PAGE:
Comet 29P/Schwassmann–Wachmann 1 (29P/Schwassmann–Wachmann) suddenly flared up in a huge cloud of gas and ice, reported Live Science. It was an extremely unusual sight that stunned astronomers.
Amateur astronomer Patrick Wiggins noticed the eruption of a comet in a huge gas cloud on November 22, which led to an increase in its brightness by more than four magnitudes. Subsequent observations by other astronomers confirmed that an explosive eruption had indeed occurred on the comet. British Astronomical Association (BAA) astronomer Richard Miles commented that 29P/Schwassman—Wachman 1 probably released a bright plume containing more than a million tons of emissions.
An incredibly bright event
This comet is not much different from the varieties of cold moons orbiting Saturn, Jupiter or Neptune. Over time, gases accumulate inside the comet due to heating by the Sun, which leads to an increase in internal pressure and their further release by an explosive and bright eruption.
Instead of throwing hot magma into the atmosphere, as volcanoes do on Earth, comets such as 29P release a frozen mixture of liquid hydrocarbons into outer space. The fascinating thing about such eruptions is that this material probably consists of the same material that could have brought life to Earth billions of years ago.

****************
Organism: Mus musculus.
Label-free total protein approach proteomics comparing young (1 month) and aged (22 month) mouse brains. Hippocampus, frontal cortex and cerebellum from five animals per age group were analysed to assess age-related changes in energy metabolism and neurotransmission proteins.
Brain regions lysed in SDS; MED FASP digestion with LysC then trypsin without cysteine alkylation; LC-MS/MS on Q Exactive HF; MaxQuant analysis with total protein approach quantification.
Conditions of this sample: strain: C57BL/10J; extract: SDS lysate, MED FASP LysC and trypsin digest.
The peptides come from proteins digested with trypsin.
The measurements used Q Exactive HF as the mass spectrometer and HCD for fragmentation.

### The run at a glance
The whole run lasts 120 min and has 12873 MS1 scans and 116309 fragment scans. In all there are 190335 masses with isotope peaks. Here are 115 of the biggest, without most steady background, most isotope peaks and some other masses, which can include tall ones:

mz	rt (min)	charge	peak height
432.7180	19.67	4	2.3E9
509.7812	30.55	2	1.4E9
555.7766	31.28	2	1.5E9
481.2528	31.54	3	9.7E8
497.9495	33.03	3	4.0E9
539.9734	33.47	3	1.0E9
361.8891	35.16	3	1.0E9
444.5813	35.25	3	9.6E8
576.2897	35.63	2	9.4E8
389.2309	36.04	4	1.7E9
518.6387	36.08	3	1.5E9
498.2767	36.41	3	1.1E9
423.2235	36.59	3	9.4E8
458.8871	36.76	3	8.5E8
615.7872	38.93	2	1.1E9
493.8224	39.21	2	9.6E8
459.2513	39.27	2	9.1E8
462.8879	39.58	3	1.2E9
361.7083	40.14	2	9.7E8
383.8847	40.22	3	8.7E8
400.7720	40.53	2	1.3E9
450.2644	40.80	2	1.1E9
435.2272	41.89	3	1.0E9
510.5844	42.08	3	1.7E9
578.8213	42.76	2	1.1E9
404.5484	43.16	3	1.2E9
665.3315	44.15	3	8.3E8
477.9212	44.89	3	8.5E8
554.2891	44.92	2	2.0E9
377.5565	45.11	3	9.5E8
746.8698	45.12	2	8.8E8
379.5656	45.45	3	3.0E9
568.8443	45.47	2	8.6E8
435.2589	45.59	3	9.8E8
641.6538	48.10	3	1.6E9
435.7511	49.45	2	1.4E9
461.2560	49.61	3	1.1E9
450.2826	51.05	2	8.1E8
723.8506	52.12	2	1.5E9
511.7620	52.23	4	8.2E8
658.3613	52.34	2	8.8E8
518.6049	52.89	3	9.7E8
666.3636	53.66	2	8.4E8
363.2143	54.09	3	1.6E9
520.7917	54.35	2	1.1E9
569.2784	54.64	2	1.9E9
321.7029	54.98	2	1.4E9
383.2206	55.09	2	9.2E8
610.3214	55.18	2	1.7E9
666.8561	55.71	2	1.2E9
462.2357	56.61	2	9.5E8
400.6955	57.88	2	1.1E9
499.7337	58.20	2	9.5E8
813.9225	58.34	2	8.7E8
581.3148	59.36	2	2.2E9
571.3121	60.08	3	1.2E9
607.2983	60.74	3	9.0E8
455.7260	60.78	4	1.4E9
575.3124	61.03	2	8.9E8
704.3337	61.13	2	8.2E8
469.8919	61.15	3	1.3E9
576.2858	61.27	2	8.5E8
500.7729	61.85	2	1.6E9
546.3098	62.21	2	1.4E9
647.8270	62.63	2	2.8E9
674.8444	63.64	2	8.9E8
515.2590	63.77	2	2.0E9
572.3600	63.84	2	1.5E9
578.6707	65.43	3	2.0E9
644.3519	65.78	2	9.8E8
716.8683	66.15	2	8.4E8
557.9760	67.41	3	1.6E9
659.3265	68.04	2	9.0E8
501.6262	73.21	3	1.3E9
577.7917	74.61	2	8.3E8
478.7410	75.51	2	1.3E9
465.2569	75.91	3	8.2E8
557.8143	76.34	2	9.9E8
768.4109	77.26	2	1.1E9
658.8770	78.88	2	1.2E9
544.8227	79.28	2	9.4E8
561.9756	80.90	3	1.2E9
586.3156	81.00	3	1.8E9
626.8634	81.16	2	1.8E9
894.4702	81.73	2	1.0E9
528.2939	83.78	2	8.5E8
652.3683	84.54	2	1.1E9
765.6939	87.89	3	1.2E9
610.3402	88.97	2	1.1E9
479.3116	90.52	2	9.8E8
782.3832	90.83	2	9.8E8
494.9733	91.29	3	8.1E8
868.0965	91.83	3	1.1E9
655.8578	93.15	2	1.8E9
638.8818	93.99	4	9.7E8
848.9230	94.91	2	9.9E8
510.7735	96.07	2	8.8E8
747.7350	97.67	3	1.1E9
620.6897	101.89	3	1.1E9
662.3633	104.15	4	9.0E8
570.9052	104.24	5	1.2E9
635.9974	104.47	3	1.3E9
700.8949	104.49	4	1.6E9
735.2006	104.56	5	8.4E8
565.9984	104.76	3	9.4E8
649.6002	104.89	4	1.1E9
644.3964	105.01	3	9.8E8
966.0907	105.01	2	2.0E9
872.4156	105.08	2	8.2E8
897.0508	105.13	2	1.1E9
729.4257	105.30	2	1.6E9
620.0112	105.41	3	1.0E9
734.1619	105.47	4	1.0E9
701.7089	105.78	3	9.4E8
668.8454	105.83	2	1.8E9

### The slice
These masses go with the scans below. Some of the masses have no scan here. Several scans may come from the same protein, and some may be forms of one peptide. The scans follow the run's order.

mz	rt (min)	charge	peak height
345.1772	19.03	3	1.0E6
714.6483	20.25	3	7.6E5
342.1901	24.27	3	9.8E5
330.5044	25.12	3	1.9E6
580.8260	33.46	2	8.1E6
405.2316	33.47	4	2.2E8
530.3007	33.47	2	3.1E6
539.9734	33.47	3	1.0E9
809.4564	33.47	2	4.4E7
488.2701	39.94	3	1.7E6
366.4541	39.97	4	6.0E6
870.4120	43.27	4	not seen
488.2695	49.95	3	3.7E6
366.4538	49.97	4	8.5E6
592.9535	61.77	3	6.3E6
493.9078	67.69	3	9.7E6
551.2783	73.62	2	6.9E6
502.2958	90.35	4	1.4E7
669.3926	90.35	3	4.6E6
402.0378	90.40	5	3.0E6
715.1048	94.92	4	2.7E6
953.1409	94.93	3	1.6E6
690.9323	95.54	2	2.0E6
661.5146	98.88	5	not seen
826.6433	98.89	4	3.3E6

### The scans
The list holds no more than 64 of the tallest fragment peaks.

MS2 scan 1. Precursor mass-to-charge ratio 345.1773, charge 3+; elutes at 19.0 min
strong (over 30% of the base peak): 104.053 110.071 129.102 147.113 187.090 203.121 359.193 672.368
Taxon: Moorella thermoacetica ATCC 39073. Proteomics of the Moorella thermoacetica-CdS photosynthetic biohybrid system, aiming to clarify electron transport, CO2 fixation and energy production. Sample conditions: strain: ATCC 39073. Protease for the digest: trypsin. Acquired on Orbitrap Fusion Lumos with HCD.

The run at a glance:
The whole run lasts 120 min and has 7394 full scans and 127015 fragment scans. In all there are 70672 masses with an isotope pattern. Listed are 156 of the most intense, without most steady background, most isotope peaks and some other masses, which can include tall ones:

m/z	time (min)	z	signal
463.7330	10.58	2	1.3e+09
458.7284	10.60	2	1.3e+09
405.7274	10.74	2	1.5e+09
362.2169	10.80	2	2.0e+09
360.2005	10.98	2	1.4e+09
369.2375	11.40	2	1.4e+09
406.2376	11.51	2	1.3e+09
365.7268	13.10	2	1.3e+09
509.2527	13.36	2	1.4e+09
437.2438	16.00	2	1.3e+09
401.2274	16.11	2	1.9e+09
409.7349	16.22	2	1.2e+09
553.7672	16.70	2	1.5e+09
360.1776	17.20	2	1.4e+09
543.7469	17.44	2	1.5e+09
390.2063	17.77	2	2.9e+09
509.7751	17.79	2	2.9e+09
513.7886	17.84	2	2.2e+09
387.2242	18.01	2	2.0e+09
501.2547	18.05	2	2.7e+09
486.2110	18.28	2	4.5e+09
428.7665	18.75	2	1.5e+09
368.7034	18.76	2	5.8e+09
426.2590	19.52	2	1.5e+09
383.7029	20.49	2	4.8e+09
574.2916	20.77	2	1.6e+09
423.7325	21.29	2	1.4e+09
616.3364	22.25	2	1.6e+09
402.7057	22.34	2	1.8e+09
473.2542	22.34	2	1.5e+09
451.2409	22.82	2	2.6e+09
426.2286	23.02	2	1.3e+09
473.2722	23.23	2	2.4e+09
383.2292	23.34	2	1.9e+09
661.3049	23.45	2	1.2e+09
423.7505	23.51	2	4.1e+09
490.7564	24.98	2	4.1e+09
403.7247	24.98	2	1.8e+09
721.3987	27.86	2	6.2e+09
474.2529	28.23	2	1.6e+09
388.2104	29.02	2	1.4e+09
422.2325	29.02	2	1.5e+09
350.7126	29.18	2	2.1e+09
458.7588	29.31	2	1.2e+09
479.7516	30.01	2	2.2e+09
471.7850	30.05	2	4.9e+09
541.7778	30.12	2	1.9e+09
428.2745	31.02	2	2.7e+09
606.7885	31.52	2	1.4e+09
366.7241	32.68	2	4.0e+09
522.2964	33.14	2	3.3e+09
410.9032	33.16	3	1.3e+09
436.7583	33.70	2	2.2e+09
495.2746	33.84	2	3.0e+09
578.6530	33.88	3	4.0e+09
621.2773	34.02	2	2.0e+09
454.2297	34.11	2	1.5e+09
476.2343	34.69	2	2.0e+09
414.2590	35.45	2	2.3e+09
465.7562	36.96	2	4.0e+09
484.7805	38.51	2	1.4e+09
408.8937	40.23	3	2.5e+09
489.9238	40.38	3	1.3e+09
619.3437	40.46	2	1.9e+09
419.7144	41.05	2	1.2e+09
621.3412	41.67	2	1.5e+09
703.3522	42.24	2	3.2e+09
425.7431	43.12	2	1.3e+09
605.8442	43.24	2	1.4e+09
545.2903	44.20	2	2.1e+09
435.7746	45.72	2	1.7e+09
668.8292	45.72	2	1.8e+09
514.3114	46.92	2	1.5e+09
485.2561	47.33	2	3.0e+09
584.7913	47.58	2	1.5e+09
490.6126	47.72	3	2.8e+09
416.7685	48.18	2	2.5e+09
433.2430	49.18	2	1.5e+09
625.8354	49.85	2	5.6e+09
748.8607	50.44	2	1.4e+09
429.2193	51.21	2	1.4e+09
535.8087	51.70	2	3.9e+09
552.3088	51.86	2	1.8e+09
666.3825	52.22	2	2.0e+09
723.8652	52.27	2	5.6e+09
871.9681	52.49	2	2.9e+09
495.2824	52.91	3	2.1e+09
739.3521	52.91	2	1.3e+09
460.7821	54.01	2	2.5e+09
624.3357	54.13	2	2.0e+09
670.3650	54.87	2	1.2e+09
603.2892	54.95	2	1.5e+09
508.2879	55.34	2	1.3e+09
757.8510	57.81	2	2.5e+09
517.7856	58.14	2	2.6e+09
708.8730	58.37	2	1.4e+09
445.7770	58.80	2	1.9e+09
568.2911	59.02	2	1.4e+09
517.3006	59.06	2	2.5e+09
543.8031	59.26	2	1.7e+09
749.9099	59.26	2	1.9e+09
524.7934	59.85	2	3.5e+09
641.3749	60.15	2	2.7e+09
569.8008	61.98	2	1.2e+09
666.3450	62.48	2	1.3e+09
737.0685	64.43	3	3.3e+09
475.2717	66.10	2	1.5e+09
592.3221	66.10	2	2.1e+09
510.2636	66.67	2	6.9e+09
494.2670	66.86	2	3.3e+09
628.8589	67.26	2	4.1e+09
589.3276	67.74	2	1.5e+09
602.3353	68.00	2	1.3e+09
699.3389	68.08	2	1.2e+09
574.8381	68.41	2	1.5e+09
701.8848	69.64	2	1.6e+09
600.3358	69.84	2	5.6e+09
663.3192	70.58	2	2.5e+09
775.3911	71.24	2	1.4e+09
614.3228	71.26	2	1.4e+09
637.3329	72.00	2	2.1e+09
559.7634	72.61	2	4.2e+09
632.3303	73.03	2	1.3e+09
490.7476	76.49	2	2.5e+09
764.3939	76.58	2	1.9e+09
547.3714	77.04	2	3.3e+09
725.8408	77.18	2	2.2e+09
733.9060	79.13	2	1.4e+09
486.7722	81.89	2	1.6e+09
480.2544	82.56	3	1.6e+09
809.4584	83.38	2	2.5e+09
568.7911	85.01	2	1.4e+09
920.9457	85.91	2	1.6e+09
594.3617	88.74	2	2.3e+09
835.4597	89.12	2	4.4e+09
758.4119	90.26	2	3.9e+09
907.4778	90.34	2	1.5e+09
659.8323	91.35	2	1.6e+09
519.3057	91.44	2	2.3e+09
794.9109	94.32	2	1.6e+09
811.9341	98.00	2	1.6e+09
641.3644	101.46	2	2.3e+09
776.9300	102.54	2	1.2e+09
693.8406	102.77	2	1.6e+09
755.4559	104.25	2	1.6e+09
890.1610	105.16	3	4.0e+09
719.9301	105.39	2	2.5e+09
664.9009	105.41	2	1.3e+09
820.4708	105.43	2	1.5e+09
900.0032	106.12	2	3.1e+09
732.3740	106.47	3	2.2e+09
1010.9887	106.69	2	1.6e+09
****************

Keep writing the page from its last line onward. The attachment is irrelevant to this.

The eruption on November 22 is unique in that it is the brightest for all time observations. Scientists could only guess why this time the explosion was so powerful. Miles and his colleagues believe that slowing the rotation of 29P could have allowed the Sun’s radiation to heat its core too much, which was the result of the release of a large amount of gas.
29P/Schwassman — Wachman 1 is a representative of a new class of objects called “centaurs”. It is the most volcanically active comet in the Solar System. It was first discovered in 1927 by German astronomers Arnold Schwassmann and Arnaud Arthur Wachmann. It orbits the Sun approximately every 15 years. The diameter of the comet is about 30 km across. It is believed to originate from the Kuiper Belt, a massive ring of asteroids orbiting at the edge of the Solar System.
Due to its small size and distance from Earth, 29P/Schwassman—Wachman 1 is very poorly studied, so many questions remain almost a century after its discovery. Fortunately, early next year it is planned that NASA’s James Webb Space Telescope will examine the comet in more detail, after which new details about this lonely icy body will be revealed.
We also report on what the Churyumov—Gerasimenko comet smells like.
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